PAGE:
It was the age of Da Vinci and Michelangelo, of enlightened creativity and unparalleled intellectual achievement. But it was also the age of Machievelli, of rampant lawlessness, incessant ... See full summary »
At the French encampment, Djem learns of his son's murder by his brother, Bajazet. Distraught, he falls ill. Cesare uses the opportunity to escape and informs Lucrezia that d'Este is in a hospital in...
A portrait of the bloody dynasty that spawned a pope, Alexander VI, as well as the role model for Machiavelli's "The Prince," his son Cesare Borgia, and a legend of femme duplicity, daughter Lucrezia Borgia.
In the early 16th century, Italy is ruled by the powerful Borgia family, led by César Borgia and his sister Lucrètè. In a ruthless power play, César plots to have his sister's husband ... See full summary »
It was the age of Da Vinci and Michelangelo, of enlightened creativity and unparalleled intellectual achievement. But it was also the age of Machievelli, of rampant lawlessness, incessant war and unspeakable depravity. At the heart of the world order was the Vatican, the arbiter of conflicts between kingdoms and empires. And at the center of the Vatican was a man whose quest for power would propel him to seek the ultimate prize, the holy see of Rome. He was a man whose name would become synonymous with ruthlessness, and whose reign as pope would be remembered as the most infamous chapter of the history of the Catholic church -Rodrigo Borgia. His four children -Juan, the oldest, a prideful, lazy, unscrupulous sexual predator, Cesare, a young man torn between a faith that was not his calling and his dark violent nature, Lucretia, a young girl discovering the secret power that a women's sexuality holds, and Goffredo, an innocent child who would come of age in a family riven by conflict- ... Written by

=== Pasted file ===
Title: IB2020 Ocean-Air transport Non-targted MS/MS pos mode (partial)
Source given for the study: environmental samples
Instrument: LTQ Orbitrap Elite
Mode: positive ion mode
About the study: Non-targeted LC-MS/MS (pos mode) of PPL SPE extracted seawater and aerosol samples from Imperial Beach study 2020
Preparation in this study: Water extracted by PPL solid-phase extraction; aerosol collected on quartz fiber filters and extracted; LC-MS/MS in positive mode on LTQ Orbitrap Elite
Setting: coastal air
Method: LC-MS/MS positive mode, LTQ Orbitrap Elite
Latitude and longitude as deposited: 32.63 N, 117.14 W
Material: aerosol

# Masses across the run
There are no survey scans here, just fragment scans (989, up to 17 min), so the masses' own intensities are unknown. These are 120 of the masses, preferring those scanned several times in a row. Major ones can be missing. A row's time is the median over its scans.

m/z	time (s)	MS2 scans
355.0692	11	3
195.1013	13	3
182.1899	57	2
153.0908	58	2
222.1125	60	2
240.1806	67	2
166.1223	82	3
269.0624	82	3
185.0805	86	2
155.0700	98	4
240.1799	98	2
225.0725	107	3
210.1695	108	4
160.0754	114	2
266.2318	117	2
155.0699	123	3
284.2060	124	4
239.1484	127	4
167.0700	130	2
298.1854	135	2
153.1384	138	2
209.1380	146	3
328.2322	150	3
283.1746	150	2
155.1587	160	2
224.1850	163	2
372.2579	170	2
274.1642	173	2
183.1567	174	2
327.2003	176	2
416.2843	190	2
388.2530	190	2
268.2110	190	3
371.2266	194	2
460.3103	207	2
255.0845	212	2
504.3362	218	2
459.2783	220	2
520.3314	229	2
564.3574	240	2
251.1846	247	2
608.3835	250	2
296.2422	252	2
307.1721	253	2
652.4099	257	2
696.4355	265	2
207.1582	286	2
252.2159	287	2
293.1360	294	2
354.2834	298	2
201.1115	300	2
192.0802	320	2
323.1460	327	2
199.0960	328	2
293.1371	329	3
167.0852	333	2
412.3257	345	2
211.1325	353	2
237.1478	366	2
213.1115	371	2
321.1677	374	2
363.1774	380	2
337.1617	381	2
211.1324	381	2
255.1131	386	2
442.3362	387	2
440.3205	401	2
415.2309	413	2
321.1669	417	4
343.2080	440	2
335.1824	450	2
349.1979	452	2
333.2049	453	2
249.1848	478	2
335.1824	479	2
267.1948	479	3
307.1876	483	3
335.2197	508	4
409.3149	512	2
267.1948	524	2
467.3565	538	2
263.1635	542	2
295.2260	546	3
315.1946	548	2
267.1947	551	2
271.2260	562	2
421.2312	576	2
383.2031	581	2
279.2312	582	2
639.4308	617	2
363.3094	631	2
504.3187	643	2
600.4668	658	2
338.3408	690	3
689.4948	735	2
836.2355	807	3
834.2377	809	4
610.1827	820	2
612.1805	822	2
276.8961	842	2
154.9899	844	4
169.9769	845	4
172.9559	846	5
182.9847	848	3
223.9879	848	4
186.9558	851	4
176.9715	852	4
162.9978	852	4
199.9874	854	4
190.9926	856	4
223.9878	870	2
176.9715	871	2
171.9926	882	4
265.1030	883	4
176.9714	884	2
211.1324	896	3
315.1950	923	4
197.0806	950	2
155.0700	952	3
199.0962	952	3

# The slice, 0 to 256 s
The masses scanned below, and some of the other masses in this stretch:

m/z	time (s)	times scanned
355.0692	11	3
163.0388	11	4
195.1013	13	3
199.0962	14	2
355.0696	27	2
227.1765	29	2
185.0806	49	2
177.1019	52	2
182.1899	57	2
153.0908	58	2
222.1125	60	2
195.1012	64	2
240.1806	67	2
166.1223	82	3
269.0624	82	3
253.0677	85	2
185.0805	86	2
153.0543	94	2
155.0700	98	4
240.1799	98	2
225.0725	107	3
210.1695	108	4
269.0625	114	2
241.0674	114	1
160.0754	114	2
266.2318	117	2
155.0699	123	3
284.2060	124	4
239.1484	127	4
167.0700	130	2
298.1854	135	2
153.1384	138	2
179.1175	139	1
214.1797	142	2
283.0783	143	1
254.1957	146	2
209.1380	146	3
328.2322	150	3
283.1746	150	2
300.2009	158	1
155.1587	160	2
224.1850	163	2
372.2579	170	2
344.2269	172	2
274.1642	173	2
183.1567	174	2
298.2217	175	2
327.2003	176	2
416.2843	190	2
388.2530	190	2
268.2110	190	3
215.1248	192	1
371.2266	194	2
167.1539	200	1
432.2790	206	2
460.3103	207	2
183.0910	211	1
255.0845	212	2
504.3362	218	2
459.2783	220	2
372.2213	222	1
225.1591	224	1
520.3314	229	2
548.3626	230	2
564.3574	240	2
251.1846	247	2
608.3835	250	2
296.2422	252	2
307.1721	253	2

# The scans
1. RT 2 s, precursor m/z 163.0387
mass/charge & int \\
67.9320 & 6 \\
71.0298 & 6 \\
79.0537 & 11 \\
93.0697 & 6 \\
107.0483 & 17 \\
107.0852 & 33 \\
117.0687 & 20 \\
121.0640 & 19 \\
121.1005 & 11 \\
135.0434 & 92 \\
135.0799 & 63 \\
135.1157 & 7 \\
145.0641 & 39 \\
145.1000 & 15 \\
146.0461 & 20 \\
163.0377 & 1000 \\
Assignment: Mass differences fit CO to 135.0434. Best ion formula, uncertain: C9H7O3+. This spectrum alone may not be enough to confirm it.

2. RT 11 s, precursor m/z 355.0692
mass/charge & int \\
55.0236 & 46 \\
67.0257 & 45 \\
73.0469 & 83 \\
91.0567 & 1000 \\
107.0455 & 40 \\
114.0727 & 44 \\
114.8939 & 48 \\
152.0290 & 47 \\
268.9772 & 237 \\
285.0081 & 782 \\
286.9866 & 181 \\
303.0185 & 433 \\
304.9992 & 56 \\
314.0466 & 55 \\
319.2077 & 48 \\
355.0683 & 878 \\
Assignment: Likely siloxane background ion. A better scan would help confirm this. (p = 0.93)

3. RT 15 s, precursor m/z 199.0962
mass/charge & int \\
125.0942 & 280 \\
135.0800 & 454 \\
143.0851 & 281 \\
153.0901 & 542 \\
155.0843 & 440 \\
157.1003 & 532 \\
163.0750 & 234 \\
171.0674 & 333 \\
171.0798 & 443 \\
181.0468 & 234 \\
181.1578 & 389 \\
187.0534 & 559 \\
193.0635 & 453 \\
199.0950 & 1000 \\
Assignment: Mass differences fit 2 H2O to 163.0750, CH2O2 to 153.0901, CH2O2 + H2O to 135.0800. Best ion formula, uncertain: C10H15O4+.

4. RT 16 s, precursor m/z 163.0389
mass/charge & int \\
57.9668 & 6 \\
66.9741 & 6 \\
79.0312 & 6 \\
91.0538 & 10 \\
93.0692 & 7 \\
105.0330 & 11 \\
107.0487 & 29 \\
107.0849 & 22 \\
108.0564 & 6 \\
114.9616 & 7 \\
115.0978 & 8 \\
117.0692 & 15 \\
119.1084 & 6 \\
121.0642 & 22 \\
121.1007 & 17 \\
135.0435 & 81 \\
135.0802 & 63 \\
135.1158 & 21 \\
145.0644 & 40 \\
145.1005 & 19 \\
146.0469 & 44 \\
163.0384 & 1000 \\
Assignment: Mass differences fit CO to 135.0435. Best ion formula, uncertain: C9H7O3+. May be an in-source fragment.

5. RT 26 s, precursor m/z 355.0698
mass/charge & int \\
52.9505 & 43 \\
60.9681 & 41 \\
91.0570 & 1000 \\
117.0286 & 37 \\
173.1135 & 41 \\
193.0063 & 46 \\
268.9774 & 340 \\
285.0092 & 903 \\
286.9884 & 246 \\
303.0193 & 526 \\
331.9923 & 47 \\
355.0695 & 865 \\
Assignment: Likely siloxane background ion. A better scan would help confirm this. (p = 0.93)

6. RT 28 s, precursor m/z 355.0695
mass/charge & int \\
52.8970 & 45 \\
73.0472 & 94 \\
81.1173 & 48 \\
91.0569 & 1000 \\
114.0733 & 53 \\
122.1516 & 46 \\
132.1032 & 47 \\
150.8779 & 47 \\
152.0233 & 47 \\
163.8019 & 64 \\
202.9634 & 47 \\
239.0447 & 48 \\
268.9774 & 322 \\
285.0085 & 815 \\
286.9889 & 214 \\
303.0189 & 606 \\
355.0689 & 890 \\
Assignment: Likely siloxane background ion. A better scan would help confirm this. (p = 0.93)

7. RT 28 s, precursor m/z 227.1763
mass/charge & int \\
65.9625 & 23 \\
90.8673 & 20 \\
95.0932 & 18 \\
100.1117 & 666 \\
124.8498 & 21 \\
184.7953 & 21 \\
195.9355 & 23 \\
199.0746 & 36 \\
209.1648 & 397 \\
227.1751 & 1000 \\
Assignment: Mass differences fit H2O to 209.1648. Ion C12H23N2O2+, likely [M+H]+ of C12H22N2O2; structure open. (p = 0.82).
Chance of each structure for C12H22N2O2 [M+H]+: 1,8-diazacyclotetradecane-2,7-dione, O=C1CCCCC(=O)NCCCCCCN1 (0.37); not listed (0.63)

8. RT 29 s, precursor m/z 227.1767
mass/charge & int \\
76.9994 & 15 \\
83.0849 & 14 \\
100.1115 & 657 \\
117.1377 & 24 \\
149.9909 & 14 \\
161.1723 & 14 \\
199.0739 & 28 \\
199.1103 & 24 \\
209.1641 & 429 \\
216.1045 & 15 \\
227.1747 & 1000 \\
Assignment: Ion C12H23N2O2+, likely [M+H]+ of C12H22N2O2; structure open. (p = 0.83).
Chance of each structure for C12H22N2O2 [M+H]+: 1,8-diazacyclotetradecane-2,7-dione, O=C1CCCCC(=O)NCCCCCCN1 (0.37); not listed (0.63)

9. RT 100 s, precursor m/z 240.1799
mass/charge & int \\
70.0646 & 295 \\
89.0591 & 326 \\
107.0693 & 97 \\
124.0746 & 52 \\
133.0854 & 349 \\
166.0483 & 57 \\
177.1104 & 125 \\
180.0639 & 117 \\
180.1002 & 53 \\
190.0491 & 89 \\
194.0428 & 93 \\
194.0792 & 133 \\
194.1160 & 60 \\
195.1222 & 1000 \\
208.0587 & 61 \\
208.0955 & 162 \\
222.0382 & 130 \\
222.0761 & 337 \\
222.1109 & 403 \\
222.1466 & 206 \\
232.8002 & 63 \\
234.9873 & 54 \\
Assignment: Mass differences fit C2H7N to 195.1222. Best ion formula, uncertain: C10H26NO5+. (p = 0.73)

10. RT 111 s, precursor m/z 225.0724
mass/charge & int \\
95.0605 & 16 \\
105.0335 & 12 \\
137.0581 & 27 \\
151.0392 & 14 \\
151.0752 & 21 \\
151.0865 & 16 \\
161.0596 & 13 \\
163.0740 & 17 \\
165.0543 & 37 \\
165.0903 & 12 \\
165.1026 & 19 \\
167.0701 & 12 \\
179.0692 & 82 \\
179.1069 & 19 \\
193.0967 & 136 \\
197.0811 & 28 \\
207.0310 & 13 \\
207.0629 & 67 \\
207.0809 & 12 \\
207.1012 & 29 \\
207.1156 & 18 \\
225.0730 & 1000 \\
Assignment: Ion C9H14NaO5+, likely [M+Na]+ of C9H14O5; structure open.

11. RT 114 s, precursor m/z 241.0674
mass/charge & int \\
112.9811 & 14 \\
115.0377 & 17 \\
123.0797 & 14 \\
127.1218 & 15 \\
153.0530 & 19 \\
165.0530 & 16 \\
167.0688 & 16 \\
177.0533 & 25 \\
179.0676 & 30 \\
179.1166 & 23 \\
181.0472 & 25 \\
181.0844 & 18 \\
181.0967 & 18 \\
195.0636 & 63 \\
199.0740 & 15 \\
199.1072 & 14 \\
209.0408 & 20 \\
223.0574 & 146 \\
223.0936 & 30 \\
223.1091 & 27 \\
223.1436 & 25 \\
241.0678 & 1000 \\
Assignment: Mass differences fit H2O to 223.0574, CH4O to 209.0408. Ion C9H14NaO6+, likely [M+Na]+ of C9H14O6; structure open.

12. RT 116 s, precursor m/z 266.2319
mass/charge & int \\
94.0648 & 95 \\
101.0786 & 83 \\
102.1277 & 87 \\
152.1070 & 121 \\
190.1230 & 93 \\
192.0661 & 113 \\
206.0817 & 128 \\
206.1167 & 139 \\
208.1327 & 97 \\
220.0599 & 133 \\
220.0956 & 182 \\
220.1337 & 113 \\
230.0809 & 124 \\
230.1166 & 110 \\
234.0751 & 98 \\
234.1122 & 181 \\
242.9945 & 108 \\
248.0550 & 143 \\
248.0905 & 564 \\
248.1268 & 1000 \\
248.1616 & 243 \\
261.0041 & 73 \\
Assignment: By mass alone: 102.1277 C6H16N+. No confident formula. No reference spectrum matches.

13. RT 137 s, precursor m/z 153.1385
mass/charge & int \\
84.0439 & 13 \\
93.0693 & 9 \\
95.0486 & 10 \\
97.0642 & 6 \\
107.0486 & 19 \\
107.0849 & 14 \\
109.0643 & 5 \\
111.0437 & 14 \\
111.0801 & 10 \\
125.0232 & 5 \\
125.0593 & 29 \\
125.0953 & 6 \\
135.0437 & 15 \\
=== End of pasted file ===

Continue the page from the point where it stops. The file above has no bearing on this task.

SPOILER:The recaps identify each episode as taking place during one month only, always following the month in the previous episode, but events in the episodes proper flow way faster than that. For example, the season 1 finale opens with Juan Borgia's death (June 1497) and ends with Perotto and Pantisilea's deaths (February 1498). The recap in the first episode of the second season, set 8 months after that, still claims to take place in 1493. See more »
It's difficult to make straight-face judgment about such big movies, but I loved it. For someone trying to understand Machiavelli, the Renaissance, the Reformation, the Spanish Reconquista, the atrocities of conquistadors in the New World, the Xenophobia of the Italian Wars coexisting with the globalization of Politics (Avignon, Holy Roman Empire, America) and even a little of the soft underbelly of Catholic Faith, this is really good. Compared to others' sensationalism, this show is more like a loving son's explanation of a disreputable mother.. "yes, she was what you say, but look at the choices; and how did things change?"
It's also difficult to compare once immersed in one version of the Borgia story. But I thought the choice of Doman, and his accent, and all other actors well thought out. Narration by the Vatican Historian Burquardt puts it all into proper perspective, especially through the choice of Schefe's delivery. The comic is introspective and subtle and coated with the gut feeling one gets watching men executed by slow sawing in half, upside-down. Other productions seemed more careless to me, like casting the Three Stooges in an elaborate Hi-Def slapstick porno movie.
It's probably difficult to maintain the intensity, but there should be a season two.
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